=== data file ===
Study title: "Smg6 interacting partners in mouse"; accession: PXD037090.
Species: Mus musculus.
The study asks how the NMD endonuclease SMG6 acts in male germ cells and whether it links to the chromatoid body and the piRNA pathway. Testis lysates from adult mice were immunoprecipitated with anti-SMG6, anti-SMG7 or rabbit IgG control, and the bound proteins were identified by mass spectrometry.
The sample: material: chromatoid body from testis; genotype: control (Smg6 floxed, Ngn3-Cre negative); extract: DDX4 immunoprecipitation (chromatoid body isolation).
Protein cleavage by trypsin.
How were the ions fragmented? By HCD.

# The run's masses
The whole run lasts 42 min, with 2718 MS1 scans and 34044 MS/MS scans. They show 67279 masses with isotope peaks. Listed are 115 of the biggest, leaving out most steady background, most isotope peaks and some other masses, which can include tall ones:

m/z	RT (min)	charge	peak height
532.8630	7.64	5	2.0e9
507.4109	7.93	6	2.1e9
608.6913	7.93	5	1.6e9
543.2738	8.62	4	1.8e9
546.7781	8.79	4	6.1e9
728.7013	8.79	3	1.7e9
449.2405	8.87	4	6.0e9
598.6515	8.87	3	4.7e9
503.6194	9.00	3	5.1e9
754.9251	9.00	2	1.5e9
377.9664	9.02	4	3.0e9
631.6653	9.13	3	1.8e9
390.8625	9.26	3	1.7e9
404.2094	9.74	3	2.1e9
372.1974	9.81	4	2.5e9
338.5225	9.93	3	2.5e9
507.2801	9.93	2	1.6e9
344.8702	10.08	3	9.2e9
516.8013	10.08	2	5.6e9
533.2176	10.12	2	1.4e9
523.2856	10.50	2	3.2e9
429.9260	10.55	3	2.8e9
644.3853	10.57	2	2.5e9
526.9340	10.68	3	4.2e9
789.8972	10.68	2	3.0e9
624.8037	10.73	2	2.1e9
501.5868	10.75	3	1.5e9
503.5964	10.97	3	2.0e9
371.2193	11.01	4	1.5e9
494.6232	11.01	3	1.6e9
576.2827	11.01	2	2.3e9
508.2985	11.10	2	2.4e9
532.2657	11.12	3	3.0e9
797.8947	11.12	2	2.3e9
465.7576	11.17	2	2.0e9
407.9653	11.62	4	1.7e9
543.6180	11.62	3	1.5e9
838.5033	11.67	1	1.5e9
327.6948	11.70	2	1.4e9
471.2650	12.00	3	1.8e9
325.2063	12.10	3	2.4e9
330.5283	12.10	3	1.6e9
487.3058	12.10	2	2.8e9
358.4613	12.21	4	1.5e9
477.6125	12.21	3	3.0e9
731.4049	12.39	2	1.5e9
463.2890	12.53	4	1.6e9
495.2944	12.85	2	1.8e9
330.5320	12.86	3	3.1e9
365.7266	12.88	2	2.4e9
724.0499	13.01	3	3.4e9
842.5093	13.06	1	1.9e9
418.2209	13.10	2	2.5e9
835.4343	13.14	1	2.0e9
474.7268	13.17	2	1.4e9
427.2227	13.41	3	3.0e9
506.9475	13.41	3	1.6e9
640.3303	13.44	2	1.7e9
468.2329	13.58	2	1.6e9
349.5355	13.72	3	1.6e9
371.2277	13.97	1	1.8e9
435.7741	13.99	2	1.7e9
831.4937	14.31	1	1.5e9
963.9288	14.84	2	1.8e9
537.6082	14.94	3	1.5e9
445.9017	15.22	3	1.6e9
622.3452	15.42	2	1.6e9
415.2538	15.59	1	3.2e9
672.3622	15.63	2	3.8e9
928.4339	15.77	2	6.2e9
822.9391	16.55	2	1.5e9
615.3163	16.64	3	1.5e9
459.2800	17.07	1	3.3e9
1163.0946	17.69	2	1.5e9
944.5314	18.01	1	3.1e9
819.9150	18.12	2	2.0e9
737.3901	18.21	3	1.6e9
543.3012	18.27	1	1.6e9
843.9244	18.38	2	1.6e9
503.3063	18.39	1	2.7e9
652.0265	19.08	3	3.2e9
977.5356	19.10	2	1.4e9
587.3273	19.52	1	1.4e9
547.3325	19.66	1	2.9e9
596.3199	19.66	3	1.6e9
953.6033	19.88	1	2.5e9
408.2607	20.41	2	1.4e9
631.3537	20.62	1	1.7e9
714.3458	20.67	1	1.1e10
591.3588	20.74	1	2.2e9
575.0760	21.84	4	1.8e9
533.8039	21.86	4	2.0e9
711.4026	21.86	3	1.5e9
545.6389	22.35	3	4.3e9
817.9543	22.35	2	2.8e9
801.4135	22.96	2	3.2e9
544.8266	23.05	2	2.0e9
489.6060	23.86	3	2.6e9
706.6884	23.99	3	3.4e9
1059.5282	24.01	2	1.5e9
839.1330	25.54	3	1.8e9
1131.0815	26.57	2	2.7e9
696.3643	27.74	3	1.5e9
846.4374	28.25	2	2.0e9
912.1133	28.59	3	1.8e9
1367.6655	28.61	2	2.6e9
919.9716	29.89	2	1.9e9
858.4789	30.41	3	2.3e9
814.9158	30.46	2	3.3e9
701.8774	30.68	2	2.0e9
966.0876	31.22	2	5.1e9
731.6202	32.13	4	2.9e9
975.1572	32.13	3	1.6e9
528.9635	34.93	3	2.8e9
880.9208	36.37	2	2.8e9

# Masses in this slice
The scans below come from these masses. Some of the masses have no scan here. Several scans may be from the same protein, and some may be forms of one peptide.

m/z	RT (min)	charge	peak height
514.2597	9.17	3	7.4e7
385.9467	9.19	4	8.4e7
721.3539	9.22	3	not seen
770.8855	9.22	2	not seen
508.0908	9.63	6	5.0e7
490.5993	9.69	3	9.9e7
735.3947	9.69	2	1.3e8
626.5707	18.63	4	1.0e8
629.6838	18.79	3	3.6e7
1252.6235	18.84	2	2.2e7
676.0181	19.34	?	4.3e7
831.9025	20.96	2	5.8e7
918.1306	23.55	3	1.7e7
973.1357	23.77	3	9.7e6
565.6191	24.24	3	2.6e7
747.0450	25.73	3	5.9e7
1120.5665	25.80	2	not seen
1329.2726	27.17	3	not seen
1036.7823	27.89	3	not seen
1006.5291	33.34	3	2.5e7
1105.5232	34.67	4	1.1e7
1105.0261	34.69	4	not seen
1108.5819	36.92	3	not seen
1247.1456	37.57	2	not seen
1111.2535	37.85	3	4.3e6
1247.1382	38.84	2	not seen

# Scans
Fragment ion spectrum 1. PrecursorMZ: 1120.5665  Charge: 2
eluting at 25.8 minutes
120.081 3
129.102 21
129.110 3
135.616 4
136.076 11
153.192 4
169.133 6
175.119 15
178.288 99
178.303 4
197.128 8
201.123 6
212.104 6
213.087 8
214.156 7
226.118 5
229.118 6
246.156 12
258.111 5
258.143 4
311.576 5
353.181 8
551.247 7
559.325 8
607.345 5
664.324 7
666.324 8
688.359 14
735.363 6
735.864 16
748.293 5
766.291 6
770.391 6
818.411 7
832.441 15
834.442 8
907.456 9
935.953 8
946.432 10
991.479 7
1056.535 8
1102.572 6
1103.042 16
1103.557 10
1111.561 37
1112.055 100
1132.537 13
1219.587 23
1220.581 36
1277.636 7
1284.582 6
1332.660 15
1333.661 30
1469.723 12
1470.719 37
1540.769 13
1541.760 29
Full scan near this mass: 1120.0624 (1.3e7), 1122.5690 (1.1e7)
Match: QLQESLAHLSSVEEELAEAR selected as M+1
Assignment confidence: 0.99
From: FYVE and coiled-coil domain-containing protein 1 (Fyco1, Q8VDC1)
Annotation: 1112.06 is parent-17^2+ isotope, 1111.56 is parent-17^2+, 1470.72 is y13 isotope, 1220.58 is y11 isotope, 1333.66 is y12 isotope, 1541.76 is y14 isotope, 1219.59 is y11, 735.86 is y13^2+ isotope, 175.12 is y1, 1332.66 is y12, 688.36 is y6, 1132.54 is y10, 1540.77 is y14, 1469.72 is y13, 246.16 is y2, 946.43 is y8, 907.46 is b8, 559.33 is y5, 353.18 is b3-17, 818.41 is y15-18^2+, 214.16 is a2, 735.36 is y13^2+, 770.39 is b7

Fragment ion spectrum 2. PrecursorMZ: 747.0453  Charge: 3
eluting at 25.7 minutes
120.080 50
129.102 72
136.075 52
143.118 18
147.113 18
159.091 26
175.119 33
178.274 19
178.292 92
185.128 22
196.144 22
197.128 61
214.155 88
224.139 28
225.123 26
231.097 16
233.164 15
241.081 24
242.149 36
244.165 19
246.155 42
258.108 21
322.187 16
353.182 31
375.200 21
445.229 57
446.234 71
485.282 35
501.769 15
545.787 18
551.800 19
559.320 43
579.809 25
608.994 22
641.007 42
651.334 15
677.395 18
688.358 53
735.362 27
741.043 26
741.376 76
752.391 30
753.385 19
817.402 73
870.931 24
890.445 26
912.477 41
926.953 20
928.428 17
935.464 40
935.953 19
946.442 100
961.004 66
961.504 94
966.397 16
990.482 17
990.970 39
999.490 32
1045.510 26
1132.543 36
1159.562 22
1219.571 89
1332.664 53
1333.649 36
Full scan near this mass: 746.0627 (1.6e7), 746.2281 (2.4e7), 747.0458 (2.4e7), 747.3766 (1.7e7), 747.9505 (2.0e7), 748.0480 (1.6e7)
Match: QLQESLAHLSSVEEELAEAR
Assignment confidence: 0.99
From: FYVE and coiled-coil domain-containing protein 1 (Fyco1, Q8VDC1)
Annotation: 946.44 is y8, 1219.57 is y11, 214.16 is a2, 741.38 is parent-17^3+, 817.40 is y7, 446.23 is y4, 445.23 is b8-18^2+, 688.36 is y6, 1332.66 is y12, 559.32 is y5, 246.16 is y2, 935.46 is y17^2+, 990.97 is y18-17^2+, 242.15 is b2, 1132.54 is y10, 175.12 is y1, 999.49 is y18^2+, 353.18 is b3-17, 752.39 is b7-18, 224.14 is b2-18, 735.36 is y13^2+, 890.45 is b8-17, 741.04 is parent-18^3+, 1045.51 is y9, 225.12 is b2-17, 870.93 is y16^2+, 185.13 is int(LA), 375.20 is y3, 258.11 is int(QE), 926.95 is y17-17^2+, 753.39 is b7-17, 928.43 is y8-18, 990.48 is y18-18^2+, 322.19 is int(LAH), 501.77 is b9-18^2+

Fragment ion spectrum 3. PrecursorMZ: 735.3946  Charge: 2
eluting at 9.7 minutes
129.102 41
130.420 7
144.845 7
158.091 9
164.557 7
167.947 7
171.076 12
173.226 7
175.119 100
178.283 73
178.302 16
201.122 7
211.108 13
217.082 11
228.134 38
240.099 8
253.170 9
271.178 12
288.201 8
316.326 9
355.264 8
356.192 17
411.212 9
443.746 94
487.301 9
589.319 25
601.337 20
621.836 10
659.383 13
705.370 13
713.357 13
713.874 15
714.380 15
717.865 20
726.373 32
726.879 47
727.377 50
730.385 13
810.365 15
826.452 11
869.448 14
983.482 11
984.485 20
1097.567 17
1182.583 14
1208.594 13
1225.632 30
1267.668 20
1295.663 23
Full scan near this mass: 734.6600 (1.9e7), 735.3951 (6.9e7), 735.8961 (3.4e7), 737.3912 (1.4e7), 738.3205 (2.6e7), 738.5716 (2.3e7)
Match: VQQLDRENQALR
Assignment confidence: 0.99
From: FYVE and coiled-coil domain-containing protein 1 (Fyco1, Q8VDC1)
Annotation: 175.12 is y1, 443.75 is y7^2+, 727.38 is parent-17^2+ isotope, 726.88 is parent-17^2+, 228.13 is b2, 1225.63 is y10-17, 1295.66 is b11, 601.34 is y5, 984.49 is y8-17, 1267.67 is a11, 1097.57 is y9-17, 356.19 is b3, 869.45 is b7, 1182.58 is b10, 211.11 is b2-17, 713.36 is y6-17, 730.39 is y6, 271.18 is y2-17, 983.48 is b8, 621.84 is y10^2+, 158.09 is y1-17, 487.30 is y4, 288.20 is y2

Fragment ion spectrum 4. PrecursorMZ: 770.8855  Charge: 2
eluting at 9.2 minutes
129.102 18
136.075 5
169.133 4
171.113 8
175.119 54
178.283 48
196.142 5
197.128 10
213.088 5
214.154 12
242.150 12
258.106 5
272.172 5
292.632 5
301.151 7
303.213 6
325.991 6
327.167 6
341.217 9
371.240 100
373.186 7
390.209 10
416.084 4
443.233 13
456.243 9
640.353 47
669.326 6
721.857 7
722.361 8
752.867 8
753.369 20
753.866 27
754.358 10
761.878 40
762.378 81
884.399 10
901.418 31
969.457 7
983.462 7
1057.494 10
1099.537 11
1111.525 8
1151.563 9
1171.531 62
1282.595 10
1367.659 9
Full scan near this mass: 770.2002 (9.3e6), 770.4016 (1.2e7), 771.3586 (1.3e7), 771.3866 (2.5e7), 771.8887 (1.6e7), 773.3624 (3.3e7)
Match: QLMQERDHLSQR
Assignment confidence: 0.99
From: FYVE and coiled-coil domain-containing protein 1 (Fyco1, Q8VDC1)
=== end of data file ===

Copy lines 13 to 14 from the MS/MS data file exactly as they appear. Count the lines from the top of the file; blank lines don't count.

543.2738	8.62	4	1.8e9
546.7781	8.79	4	6.1e9